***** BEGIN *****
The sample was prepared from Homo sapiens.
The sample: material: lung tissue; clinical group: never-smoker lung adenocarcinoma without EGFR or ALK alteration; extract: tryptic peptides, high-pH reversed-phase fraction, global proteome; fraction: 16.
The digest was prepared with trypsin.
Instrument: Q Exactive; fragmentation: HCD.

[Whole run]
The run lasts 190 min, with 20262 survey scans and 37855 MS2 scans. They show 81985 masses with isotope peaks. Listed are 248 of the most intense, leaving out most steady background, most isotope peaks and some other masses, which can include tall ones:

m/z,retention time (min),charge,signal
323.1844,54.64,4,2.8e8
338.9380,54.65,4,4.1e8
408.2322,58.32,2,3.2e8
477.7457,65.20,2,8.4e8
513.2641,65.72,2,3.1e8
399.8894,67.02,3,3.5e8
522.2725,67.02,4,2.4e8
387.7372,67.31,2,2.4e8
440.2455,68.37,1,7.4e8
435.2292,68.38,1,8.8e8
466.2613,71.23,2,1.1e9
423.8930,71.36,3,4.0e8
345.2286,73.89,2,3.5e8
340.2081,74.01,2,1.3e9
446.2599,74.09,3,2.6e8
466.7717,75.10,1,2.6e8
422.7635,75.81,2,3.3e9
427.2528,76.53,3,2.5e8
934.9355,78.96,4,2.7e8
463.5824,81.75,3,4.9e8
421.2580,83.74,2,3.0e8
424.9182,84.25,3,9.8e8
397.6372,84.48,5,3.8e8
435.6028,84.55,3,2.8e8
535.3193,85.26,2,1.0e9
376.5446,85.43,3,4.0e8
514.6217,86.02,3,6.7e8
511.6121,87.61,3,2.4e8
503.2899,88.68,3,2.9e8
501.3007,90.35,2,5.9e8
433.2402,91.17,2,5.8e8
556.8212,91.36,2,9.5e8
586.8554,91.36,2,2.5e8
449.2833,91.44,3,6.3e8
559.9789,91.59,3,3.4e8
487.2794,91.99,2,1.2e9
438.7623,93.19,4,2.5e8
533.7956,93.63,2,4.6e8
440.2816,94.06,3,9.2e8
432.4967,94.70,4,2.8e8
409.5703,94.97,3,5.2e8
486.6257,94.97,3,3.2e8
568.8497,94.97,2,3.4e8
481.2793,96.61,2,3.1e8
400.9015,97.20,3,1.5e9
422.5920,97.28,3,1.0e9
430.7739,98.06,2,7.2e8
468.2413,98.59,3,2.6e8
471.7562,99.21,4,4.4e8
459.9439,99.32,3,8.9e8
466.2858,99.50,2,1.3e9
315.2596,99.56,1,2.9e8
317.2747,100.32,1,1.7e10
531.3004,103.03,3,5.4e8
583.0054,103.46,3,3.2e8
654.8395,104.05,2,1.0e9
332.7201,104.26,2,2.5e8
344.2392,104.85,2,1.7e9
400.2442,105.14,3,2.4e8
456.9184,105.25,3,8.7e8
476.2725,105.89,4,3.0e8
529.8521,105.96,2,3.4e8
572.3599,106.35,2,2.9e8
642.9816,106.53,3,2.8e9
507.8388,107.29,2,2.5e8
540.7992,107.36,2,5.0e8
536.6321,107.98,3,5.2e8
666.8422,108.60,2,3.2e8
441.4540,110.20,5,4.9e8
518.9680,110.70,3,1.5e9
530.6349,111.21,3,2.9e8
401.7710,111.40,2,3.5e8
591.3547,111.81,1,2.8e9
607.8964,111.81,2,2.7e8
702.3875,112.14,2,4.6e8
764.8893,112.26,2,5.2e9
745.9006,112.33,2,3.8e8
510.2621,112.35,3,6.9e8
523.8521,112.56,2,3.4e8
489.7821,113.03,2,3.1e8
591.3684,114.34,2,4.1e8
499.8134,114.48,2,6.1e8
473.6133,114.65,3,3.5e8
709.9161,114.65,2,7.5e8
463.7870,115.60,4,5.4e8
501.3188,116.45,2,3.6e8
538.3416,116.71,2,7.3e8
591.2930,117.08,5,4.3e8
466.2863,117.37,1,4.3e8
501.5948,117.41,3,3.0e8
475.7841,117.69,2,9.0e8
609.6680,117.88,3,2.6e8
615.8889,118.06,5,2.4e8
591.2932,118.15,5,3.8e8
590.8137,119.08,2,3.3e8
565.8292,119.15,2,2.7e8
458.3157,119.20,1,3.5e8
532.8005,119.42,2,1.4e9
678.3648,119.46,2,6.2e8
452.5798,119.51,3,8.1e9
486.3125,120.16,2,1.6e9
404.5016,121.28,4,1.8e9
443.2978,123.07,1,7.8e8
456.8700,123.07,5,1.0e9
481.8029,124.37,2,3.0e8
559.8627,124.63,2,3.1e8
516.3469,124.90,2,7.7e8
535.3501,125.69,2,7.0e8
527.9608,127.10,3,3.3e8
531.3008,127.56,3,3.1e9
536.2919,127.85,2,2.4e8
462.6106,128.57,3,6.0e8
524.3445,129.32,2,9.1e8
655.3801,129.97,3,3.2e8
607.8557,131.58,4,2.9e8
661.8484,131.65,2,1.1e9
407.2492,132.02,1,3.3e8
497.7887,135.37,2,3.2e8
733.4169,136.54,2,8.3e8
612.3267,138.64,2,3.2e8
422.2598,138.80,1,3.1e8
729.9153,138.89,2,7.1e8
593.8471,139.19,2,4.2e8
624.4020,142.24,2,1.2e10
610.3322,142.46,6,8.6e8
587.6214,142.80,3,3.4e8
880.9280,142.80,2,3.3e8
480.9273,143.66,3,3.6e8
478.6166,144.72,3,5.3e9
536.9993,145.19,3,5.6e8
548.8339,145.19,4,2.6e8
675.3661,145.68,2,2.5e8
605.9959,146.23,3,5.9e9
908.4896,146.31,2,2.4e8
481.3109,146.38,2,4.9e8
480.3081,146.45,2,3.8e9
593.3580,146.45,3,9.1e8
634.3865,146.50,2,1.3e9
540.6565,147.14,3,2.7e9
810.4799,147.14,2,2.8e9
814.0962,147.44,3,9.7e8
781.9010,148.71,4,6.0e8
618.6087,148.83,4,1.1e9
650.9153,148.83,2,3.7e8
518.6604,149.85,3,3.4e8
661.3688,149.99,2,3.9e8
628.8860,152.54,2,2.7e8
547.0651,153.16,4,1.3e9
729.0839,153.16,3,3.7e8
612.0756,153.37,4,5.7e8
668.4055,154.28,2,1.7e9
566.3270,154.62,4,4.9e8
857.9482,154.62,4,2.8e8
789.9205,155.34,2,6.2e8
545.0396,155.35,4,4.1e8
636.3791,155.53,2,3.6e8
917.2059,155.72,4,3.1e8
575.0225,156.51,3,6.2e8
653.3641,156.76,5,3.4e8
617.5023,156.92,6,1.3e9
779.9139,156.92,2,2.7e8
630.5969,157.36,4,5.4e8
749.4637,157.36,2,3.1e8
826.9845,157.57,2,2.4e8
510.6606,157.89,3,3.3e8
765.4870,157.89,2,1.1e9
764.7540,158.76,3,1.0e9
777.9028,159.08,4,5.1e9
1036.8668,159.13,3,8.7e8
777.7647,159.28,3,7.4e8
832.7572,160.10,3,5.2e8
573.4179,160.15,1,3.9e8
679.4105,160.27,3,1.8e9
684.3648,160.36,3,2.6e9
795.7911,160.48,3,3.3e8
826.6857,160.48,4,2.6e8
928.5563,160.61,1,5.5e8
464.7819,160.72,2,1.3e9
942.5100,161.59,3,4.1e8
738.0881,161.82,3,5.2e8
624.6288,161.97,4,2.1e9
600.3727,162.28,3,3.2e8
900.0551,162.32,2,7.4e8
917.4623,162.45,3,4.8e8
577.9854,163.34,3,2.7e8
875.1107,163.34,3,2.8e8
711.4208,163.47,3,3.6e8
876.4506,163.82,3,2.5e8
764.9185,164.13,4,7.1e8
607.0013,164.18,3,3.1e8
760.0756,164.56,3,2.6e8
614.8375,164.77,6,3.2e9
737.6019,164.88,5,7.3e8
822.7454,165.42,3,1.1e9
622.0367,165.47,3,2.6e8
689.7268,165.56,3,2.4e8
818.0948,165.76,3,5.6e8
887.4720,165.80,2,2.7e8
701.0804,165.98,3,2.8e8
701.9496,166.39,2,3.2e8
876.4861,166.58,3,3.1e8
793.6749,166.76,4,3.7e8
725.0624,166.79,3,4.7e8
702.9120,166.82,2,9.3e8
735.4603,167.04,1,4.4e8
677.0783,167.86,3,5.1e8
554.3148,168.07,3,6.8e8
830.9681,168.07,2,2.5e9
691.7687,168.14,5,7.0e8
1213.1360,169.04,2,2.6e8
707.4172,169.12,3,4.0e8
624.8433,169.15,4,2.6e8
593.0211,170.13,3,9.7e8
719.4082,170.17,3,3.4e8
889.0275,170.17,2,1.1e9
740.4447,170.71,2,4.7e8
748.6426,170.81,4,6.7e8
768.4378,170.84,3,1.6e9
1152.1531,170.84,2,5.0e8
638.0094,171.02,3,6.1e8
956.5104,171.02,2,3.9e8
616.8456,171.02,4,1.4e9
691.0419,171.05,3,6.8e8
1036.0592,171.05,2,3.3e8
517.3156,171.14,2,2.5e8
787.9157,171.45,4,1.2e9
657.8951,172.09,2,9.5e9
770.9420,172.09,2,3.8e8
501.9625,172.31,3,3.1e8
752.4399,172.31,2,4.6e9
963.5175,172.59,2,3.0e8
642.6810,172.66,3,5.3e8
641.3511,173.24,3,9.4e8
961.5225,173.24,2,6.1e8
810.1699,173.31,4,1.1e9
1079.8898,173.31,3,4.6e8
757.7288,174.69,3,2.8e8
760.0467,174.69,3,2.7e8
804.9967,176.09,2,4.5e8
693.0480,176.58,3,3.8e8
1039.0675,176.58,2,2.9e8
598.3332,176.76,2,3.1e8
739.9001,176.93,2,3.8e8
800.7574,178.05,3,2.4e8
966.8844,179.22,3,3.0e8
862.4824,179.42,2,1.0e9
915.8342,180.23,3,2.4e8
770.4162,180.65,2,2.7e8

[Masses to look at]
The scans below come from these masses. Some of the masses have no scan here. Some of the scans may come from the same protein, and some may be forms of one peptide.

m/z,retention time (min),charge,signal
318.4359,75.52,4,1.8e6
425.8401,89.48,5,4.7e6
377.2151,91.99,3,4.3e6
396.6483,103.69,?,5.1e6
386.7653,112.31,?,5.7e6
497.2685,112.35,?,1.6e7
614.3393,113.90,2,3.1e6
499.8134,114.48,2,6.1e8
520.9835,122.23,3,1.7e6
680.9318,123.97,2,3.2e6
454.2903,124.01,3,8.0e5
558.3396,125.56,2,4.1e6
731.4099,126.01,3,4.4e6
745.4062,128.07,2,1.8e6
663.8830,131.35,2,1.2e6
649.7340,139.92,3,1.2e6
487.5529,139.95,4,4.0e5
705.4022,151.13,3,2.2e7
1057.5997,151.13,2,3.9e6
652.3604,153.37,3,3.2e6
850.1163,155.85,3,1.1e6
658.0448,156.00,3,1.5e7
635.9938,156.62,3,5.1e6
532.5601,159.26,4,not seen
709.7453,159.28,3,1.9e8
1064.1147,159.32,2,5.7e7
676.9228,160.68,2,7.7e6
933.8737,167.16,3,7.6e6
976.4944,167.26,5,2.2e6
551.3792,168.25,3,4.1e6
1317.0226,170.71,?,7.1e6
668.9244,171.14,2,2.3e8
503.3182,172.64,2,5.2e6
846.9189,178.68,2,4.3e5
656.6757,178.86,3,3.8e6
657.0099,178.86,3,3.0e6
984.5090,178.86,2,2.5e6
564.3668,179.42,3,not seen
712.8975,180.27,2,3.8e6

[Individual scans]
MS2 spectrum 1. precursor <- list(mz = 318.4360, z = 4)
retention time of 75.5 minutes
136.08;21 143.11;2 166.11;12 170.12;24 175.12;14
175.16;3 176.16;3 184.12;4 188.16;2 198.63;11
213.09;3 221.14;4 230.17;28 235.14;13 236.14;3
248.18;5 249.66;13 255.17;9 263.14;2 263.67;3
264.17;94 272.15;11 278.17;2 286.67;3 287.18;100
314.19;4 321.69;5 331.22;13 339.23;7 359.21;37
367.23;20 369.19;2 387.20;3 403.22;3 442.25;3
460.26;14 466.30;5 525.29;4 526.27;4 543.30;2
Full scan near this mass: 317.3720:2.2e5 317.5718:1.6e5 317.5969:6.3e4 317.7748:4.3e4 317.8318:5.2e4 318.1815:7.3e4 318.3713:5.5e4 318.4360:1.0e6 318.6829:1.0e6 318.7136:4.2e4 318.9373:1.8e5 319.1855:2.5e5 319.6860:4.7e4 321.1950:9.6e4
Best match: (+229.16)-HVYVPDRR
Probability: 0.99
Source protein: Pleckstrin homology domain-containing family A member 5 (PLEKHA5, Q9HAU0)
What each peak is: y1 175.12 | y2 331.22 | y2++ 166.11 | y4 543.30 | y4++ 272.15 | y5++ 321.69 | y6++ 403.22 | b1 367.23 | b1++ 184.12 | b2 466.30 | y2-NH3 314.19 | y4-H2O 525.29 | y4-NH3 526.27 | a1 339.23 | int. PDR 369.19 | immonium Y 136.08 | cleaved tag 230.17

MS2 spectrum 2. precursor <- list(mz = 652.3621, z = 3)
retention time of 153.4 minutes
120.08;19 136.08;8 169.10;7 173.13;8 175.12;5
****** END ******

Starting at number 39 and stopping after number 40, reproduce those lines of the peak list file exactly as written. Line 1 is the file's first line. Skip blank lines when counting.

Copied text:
556.8212,91.36,2,9.5e8
586.8554,91.36,2,2.5e8